The Chinese Ministry of Commerce announced an increase of 10,680 tonnes in the export quota of rare earth raw materials that are vital for sectors such as technology or military industry.
According to a statement from China’s trade regulator, 12 companies approved by China for export will be beneficiaries of the new rules, including Baogang Group and Aluminum Corporation of China (Chinalco).
China produces 90 percent of rare earths in the world, but in recent years it has decided to limit the extraction and exports, citing environmental and internal market needs.
However, major importing countries like the USA and Japan have accused China of restricting sales for strategic or political retaliation at times.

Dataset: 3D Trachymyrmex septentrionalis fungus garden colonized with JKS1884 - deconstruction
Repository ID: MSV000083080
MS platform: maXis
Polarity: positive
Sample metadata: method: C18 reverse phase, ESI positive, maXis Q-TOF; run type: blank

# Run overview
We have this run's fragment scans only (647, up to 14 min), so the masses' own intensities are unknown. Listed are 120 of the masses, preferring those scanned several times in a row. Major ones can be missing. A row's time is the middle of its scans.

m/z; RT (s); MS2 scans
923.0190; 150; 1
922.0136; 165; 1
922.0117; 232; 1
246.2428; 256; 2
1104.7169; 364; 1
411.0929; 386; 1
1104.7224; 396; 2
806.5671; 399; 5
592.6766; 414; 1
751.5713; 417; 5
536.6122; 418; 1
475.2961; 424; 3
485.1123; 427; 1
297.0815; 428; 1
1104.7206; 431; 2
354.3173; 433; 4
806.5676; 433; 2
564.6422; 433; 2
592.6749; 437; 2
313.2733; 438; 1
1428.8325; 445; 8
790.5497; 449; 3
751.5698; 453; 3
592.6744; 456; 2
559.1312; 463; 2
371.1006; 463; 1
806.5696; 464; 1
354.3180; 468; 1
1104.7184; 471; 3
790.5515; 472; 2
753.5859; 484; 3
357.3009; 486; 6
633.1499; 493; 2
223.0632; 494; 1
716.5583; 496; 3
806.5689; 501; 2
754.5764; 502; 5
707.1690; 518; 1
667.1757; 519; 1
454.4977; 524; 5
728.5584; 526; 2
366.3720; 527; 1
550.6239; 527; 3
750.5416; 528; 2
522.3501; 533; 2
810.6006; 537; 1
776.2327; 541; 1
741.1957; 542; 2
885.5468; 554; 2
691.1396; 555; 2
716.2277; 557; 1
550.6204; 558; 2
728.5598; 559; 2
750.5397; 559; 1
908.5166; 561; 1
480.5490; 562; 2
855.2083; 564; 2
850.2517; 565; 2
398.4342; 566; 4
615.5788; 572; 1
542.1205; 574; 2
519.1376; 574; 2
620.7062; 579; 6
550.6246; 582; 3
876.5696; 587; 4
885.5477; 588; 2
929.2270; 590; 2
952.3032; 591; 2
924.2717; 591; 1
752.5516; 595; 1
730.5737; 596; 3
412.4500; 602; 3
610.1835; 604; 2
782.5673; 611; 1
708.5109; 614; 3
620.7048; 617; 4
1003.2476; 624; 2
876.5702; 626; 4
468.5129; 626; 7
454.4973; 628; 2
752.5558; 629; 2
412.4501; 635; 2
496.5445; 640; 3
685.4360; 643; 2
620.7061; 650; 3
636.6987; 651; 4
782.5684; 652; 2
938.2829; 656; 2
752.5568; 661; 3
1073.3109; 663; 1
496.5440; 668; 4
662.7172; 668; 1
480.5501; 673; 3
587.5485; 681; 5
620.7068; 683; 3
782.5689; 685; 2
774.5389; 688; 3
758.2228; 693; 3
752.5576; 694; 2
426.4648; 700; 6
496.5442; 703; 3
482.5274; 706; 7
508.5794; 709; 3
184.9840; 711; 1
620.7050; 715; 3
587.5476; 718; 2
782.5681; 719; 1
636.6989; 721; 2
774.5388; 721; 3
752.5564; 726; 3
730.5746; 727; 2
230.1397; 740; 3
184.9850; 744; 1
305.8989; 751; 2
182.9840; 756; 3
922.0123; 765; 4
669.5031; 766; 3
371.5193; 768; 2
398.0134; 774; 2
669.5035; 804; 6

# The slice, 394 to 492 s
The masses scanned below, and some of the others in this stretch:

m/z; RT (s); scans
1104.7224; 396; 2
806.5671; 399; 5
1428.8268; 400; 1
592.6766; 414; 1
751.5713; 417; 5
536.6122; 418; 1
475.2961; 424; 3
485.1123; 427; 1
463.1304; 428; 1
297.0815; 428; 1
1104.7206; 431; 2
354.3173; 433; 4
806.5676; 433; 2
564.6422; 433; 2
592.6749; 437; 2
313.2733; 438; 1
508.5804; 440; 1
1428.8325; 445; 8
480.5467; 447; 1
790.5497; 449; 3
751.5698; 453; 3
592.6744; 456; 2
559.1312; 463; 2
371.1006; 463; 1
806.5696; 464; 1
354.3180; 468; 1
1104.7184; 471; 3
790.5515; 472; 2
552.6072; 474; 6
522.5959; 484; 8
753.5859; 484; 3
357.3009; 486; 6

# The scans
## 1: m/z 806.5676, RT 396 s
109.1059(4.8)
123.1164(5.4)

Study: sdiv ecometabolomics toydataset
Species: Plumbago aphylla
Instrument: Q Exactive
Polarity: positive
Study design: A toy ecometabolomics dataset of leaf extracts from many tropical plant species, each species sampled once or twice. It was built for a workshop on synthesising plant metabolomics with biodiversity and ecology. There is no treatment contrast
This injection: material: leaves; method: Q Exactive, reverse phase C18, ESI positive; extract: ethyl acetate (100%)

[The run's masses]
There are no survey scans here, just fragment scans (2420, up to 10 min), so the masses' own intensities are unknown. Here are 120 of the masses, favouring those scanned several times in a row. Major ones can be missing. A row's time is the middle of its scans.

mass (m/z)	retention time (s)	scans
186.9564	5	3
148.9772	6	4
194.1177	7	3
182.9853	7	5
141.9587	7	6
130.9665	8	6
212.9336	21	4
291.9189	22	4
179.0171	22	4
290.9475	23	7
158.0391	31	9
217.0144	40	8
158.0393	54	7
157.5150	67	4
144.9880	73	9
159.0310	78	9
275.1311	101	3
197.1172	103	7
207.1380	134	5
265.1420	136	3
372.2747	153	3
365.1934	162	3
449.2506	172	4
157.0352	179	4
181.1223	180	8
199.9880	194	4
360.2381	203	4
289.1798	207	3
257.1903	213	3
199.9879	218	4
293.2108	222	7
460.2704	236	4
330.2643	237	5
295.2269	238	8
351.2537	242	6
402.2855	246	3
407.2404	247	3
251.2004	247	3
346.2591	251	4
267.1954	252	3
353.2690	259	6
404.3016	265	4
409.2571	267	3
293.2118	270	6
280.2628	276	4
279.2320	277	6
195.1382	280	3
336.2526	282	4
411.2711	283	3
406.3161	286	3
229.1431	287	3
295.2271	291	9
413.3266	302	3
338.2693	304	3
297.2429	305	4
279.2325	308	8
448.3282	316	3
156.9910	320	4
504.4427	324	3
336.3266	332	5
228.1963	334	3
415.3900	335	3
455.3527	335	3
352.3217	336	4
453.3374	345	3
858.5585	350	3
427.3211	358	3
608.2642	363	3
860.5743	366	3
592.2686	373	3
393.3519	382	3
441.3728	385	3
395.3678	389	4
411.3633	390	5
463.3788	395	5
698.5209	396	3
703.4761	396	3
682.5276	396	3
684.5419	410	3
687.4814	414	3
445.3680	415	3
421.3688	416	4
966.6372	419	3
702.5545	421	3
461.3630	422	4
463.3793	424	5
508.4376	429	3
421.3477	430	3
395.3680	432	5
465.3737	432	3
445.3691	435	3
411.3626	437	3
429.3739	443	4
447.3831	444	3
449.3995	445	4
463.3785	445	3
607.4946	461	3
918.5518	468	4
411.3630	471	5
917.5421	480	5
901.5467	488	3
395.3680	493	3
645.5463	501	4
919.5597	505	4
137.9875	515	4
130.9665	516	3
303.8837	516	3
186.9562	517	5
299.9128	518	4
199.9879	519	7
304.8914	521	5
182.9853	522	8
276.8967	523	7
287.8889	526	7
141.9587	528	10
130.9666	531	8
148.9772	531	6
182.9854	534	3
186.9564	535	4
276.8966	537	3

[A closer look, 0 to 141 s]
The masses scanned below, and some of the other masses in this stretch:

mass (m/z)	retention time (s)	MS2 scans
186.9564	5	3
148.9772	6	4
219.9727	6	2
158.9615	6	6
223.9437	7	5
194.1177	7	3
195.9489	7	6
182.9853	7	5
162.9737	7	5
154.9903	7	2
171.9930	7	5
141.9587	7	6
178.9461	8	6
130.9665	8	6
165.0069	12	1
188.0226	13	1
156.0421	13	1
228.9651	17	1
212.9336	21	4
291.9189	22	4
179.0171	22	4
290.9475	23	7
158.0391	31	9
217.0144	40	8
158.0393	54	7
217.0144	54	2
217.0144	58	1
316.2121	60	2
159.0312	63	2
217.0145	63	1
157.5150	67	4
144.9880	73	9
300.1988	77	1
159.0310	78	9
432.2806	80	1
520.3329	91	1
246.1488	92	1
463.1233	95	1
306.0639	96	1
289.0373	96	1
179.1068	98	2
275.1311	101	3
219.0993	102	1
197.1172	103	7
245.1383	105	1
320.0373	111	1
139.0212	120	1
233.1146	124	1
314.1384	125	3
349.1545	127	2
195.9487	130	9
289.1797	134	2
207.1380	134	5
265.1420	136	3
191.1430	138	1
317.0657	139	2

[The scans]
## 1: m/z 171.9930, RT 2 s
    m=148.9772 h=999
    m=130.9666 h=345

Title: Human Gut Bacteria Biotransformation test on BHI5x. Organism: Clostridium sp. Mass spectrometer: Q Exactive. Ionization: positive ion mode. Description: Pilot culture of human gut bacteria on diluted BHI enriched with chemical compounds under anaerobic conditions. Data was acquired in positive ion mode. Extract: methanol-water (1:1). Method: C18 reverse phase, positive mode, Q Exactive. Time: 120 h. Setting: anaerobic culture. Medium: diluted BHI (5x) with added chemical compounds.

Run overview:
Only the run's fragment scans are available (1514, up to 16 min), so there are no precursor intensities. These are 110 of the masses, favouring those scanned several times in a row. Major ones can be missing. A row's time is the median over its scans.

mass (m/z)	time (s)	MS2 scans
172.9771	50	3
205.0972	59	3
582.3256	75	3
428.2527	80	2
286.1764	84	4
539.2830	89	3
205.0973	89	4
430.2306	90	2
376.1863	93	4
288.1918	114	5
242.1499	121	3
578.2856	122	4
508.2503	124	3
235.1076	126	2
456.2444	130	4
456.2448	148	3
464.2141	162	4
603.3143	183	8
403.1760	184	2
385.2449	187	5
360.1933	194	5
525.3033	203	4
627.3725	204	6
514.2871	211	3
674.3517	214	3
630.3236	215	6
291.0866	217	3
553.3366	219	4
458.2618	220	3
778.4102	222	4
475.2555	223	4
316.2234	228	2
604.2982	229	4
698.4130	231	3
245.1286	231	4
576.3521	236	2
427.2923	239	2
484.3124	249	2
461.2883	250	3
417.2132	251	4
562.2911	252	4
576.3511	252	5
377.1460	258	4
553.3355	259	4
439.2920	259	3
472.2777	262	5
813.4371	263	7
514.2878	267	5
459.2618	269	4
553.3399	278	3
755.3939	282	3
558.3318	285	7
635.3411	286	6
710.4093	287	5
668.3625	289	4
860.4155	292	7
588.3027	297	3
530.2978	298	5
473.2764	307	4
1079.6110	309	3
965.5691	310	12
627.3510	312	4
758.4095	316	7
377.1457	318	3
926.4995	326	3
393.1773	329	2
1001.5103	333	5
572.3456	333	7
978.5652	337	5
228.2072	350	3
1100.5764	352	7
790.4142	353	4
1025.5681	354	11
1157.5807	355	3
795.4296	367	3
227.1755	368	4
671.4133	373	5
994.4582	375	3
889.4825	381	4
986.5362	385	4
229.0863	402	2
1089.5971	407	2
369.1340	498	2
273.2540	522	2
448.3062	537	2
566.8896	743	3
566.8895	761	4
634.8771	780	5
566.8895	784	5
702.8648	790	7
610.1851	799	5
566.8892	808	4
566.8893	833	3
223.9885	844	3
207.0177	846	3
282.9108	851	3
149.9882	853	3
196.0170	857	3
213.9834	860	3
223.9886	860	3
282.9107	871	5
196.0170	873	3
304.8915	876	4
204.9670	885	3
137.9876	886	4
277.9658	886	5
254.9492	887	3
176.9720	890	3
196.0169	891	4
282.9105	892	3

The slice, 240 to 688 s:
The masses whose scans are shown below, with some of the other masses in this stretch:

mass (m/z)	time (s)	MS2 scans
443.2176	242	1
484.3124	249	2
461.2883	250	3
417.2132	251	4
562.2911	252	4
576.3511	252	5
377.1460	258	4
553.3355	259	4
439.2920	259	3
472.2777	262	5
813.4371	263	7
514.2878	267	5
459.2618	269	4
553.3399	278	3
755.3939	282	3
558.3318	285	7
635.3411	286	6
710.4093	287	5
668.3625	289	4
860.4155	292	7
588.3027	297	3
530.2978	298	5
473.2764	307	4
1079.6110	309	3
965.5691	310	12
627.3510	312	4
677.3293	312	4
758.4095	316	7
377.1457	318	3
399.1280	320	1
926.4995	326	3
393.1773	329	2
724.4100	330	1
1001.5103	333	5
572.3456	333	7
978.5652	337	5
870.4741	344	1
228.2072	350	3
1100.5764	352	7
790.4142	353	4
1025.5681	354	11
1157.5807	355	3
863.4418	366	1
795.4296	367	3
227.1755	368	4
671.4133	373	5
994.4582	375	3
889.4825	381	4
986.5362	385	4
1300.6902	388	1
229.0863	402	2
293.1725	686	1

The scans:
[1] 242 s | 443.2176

The 17 rare earths (scandium, yttrium, lanthanum, gadolinium, cerium, praseodymium, neodymium, promethium, samarium, europium, terbium, thulium, dysprosium, holmium, erbium, ytterbium and lutetium) have become valuable raw materials for use in mobile manufacturing, missile guidance systems and other high-tech products.
China has only 30 percent of world reserves of these elements, but countries like the U.S. and Australia have stopped their production for years because of pollution, while nations with large deposits such as India or Brazil, haven’t exploited their rare earth resources.